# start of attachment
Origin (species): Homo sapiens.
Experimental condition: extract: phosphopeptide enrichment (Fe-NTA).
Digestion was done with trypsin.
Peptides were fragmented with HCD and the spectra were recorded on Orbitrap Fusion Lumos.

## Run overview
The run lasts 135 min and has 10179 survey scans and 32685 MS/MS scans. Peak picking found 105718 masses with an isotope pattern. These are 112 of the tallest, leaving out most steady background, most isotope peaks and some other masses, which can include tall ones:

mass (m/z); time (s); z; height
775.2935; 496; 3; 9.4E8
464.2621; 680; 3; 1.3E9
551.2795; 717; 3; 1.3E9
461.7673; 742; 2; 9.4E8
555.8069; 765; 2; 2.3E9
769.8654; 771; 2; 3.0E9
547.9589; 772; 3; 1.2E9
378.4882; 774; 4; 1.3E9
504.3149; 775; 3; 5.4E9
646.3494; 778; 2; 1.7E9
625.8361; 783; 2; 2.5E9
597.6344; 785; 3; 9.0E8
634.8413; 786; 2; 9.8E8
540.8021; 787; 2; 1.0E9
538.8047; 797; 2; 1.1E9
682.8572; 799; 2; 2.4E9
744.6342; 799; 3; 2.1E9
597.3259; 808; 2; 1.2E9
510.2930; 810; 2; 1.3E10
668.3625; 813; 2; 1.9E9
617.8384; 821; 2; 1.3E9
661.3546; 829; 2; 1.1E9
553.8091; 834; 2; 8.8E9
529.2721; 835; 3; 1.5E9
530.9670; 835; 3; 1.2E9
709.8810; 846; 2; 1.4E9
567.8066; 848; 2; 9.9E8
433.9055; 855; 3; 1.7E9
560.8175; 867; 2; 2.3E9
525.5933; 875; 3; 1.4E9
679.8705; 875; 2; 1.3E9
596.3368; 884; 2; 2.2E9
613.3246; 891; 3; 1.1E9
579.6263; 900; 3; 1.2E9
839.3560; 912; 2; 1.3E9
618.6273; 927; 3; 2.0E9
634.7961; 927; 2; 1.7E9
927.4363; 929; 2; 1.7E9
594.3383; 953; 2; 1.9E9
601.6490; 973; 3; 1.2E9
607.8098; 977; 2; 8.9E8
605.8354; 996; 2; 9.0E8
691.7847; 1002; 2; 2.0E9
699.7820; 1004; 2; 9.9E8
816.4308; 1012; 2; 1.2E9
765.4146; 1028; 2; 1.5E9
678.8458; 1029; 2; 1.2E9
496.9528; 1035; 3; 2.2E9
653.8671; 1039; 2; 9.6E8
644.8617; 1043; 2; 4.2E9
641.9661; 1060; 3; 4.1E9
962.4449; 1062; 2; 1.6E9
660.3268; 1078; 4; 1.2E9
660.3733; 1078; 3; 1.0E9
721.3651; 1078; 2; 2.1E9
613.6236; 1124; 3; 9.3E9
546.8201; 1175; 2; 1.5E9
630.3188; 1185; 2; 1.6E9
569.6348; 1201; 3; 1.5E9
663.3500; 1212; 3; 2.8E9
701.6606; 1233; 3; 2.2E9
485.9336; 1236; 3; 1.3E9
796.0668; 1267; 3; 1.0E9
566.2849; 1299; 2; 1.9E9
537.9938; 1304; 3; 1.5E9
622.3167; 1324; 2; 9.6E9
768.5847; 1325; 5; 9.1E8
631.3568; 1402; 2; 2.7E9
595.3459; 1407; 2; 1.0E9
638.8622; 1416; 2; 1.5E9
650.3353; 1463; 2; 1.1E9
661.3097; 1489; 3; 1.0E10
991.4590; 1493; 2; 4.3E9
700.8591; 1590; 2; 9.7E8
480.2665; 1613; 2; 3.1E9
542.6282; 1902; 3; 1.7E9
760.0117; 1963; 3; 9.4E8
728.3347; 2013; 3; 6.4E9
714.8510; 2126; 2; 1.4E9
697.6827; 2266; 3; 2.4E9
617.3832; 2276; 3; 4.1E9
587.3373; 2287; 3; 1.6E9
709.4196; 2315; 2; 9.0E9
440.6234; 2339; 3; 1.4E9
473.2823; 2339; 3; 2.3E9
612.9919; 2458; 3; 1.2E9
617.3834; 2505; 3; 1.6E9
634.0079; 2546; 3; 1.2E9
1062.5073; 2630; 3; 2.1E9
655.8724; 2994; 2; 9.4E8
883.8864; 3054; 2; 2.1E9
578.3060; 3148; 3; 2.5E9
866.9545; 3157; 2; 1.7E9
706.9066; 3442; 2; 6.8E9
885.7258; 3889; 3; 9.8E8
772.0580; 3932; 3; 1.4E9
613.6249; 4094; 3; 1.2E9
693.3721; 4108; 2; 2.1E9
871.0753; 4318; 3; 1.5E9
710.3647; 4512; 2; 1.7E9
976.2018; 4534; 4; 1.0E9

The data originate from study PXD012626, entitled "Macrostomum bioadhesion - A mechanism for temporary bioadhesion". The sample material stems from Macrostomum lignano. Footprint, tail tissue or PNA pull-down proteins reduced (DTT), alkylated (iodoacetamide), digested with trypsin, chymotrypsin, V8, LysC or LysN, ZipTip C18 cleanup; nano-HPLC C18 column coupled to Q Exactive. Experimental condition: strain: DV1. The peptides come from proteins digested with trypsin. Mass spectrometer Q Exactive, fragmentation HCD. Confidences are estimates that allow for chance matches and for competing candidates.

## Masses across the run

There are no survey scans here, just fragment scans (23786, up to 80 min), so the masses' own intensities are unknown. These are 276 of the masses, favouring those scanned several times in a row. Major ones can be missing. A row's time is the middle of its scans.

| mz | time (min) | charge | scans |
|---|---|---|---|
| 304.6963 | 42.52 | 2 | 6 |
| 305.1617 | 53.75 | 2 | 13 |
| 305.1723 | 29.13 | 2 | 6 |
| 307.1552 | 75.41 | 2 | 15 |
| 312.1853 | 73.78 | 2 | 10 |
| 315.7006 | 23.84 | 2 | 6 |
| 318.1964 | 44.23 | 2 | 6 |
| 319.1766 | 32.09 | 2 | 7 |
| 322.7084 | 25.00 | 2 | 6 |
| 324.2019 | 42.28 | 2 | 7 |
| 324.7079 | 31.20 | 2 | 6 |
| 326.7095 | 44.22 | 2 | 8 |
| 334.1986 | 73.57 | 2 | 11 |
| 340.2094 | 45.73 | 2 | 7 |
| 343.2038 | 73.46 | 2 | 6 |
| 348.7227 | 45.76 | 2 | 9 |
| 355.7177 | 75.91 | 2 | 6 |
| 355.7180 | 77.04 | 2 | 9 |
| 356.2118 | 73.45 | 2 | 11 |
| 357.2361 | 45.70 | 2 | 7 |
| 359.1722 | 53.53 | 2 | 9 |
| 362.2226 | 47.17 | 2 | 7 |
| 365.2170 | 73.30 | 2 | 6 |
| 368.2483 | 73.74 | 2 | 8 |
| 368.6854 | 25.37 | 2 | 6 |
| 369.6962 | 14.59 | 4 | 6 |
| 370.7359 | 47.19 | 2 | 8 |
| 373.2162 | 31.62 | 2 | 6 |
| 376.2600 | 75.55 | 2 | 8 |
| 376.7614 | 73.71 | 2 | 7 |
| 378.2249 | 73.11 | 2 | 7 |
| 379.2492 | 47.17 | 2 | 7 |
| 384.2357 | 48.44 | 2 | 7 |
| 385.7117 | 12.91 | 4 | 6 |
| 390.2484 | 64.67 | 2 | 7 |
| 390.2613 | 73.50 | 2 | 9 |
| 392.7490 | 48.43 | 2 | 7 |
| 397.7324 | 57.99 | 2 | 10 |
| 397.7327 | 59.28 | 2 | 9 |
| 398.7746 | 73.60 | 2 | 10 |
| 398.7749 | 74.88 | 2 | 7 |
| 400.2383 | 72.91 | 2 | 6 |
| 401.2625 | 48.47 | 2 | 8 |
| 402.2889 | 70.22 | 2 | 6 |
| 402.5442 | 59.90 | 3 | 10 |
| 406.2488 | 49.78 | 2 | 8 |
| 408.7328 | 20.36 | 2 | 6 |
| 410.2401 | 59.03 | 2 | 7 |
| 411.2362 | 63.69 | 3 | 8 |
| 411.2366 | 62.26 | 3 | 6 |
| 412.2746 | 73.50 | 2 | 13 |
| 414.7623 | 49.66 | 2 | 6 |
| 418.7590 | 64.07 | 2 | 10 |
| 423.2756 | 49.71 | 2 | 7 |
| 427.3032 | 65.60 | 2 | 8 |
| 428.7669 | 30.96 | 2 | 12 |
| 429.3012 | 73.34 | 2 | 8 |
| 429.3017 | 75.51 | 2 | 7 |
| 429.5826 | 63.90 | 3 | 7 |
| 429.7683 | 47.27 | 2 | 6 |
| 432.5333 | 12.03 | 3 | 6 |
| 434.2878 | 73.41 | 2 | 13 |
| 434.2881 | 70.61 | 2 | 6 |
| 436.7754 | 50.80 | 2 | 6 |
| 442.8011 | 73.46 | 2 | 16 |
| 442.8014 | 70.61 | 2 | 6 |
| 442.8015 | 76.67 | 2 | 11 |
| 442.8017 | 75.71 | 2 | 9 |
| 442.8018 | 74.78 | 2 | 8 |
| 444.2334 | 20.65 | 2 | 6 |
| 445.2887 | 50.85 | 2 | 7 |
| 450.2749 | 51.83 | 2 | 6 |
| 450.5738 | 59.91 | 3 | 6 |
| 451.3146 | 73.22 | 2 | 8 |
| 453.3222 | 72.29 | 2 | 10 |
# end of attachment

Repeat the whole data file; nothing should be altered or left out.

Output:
Origin (species): Homo sapiens.
Experimental condition: extract: phosphopeptide enrichment (Fe-NTA).
Digestion was done with trypsin.
Peptides were fragmented with HCD and the spectra were recorded on Orbitrap Fusion Lumos.

## Run overview
The run lasts 135 min and has 10179 survey scans and 32685 MS/MS scans. Peak picking found 105718 masses with an isotope pattern. These are 112 of the tallest, leaving out most steady background, most isotope peaks and some other masses, which can include tall ones:

mass (m/z); time (s); z; height
775.2935; 496; 3; 9.4E8
464.2621; 680; 3; 1.3E9
551.2795; 717; 3; 1.3E9
461.7673; 742; 2; 9.4E8
555.8069; 765; 2; 2.3E9
769.8654; 771; 2; 3.0E9
547.9589; 772; 3; 1.2E9
378.4882; 774; 4; 1.3E9
504.3149; 775; 3; 5.4E9
646.3494; 778; 2; 1.7E9
625.8361; 783; 2; 2.5E9
597.6344; 785; 3; 9.0E8
634.8413; 786; 2; 9.8E8
540.8021; 787; 2; 1.0E9
538.8047; 797; 2; 1.1E9
682.8572; 799; 2; 2.4E9
744.6342; 799; 3; 2.1E9
597.3259; 808; 2; 1.2E9
510.2930; 810; 2; 1.3E10
668.3625; 813; 2; 1.9E9
617.8384; 821; 2; 1.3E9
661.3546; 829; 2; 1.1E9
553.8091; 834; 2; 8.8E9
529.2721; 835; 3; 1.5E9
530.9670; 835; 3; 1.2E9
709.8810; 846; 2; 1.4E9
567.8066; 848; 2; 9.9E8
433.9055; 855; 3; 1.7E9
560.8175; 867; 2; 2.3E9
525.5933; 875; 3; 1.4E9
679.8705; 875; 2; 1.3E9
596.3368; 884; 2; 2.2E9
613.3246; 891; 3; 1.1E9
579.6263; 900; 3; 1.2E9
839.3560; 912; 2; 1.3E9
618.6273; 927; 3; 2.0E9
634.7961; 927; 2; 1.7E9
927.4363; 929; 2; 1.7E9
594.3383; 953; 2; 1.9E9
601.6490; 973; 3; 1.2E9
607.8098; 977; 2; 8.9E8
605.8354; 996; 2; 9.0E8
691.7847; 1002; 2; 2.0E9
699.7820; 1004; 2; 9.9E8
816.4308; 1012; 2; 1.2E9
765.4146; 1028; 2; 1.5E9
678.8458; 1029; 2; 1.2E9
496.9528; 1035; 3; 2.2E9
653.8671; 1039; 2; 9.6E8
644.8617; 1043; 2; 4.2E9
641.9661; 1060; 3; 4.1E9
962.4449; 1062; 2; 1.6E9
660.3268; 1078; 4; 1.2E9
660.3733; 1078; 3; 1.0E9
721.3651; 1078; 2; 2.1E9
613.6236; 1124; 3; 9.3E9
546.8201; 1175; 2; 1.5E9
630.3188; 1185; 2; 1.6E9
569.6348; 1201; 3; 1.5E9
663.3500; 1212; 3; 2.8E9
701.6606; 1233; 3; 2.2E9
485.9336; 1236; 3; 1.3E9
796.0668; 1267; 3; 1.0E9
566.2849; 1299; 2; 1.9E9
537.9938; 1304; 3; 1.5E9
622.3167; 1324; 2; 9.6E9
768.5847; 1325; 5; 9.1E8
631.3568; 1402; 2; 2.7E9
595.3459; 1407; 2; 1.0E9
638.8622; 1416; 2; 1.5E9
650.3353; 1463; 2; 1.1E9
661.3097; 1489; 3; 1.0E10
991.4590; 1493; 2; 4.3E9
700.8591; 1590; 2; 9.7E8
480.2665; 1613; 2; 3.1E9
542.6282; 1902; 3; 1.7E9
760.0117; 1963; 3; 9.4E8
728.3347; 2013; 3; 6.4E9
714.8510; 2126; 2; 1.4E9
697.6827; 2266; 3; 2.4E9
617.3832; 2276; 3; 4.1E9
587.3373; 2287; 3; 1.6E9
709.4196; 2315; 2; 9.0E9
440.6234; 2339; 3; 1.4E9
473.2823; 2339; 3; 2.3E9
612.9919; 2458; 3; 1.2E9
617.3834; 2505; 3; 1.6E9
634.0079; 2546; 3; 1.2E9
1062.5073; 2630; 3; 2.1E9
655.8724; 2994; 2; 9.4E8
883.8864; 3054; 2; 2.1E9
578.3060; 3148; 3; 2.5E9
866.9545; 3157; 2; 1.7E9
706.9066; 3442; 2; 6.8E9
885.7258; 3889; 3; 9.8E8
772.0580; 3932; 3; 1.4E9
613.6249; 4094; 3; 1.2E9
693.3721; 4108; 2; 2.1E9
871.0753; 4318; 3; 1.5E9
710.3647; 4512; 2; 1.7E9
976.2018; 4534; 4; 1.0E9

The data originate from study PXD012626, entitled "Macrostomum bioadhesion - A mechanism for temporary bioadhesion". The sample material stems from Macrostomum lignano. Footprint, tail tissue or PNA pull-down proteins reduced (DTT), alkylated (iodoacetamide), digested with trypsin, chymotrypsin, V8, LysC or LysN, ZipTip C18 cleanup; nano-HPLC C18 column coupled to Q Exactive. Experimental condition: strain: DV1. The peptides come from proteins digested with trypsin. Mass spectrometer Q Exactive, fragmentation HCD. Confidences are estimates that allow for chance matches and for competing candidates.

## Masses across the run

There are no survey scans here, just fragment scans (23786, up to 80 min), so the masses' own intensities are unknown. These are 276 of the masses, favouring those scanned several times in a row. Major ones can be missing. A row's time is the middle of its scans.

| mz | time (min) | charge | scans |
|---|---|---|---|
| 304.6963 | 42.52 | 2 | 6 |
| 305.1617 | 53.75 | 2 | 13 |
| 305.1723 | 29.13 | 2 | 6 |
| 307.1552 | 75.41 | 2 | 15 |
| 312.1853 | 73.78 | 2 | 10 |
| 315.7006 | 23.84 | 2 | 6 |
| 318.1964 | 44.23 | 2 | 6 |
| 319.1766 | 32.09 | 2 | 7 |
| 322.7084 | 25.00 | 2 | 6 |
| 324.2019 | 42.28 | 2 | 7 |
| 324.7079 | 31.20 | 2 | 6 |
| 326.7095 | 44.22 | 2 | 8 |
| 334.1986 | 73.57 | 2 | 11 |
| 340.2094 | 45.73 | 2 | 7 |
| 343.2038 | 73.46 | 2 | 6 |
| 348.7227 | 45.76 | 2 | 9 |
| 355.7177 | 75.91 | 2 | 6 |
| 355.7180 | 77.04 | 2 | 9 |
| 356.2118 | 73.45 | 2 | 11 |
| 357.2361 | 45.70 | 2 | 7 |
| 359.1722 | 53.53 | 2 | 9 |
| 362.2226 | 47.17 | 2 | 7 |
| 365.2170 | 73.30 | 2 | 6 |
| 368.2483 | 73.74 | 2 | 8 |
| 368.6854 | 25.37 | 2 | 6 |
| 369.6962 | 14.59 | 4 | 6 |
| 370.7359 | 47.19 | 2 | 8 |
| 373.2162 | 31.62 | 2 | 6 |
| 376.2600 | 75.55 | 2 | 8 |
| 376.7614 | 73.71 | 2 | 7 |
| 378.2249 | 73.11 | 2 | 7 |
| 379.2492 | 47.17 | 2 | 7 |
| 384.2357 | 48.44 | 2 | 7 |
| 385.7117 | 12.91 | 4 | 6 |
| 390.2484 | 64.67 | 2 | 7 |
| 390.2613 | 73.50 | 2 | 9 |
| 392.7490 | 48.43 | 2 | 7 |
| 397.7324 | 57.99 | 2 | 10 |
| 397.7327 | 59.28 | 2 | 9 |
| 398.7746 | 73.60 | 2 | 10 |
| 398.7749 | 74.88 | 2 | 7 |
| 400.2383 | 72.91 | 2 | 6 |
| 401.2625 | 48.47 | 2 | 8 |
| 402.2889 | 70.22 | 2 | 6 |
| 402.5442 | 59.90 | 3 | 10 |
| 406.2488 | 49.78 | 2 | 8 |
| 408.7328 | 20.36 | 2 | 6 |
| 410.2401 | 59.03 | 2 | 7 |
| 411.2362 | 63.69 | 3 | 8 |
| 411.2366 | 62.26 | 3 | 6 |
| 412.2746 | 73.50 | 2 | 13 |
| 414.7623 | 49.66 | 2 | 6 |
| 418.7590 | 64.07 | 2 | 10 |
| 423.2756 | 49.71 | 2 | 7 |
| 427.3032 | 65.60 | 2 | 8 |
| 428.7669 | 30.96 | 2 | 12 |
| 429.3012 | 73.34 | 2 | 8 |
| 429.3017 | 75.51 | 2 | 7 |
| 429.5826 | 63.90 | 3 | 7 |
| 429.7683 | 47.27 | 2 | 6 |
| 432.5333 | 12.03 | 3 | 6 |
| 434.2878 | 73.41 | 2 | 13 |
| 434.2881 | 70.61 | 2 | 6 |
| 436.7754 | 50.80 | 2 | 6 |
| 442.8011 | 73.46 | 2 | 16 |
| 442.8014 | 70.61 | 2 | 6 |
| 442.8015 | 76.67 | 2 | 11 |
| 442.8017 | 75.71 | 2 | 9 |
| 442.8018 | 74.78 | 2 | 8 |
| 444.2334 | 20.65 | 2 | 6 |
| 445.2887 | 50.85 | 2 | 7 |
| 450.2749 | 51.83 | 2 | 6 |
| 450.5738 | 59.91 | 3 | 6 |
| 451.3146 | 73.22 | 2 | 8 |
| 453.3222 | 72.29 | 2 | 10 |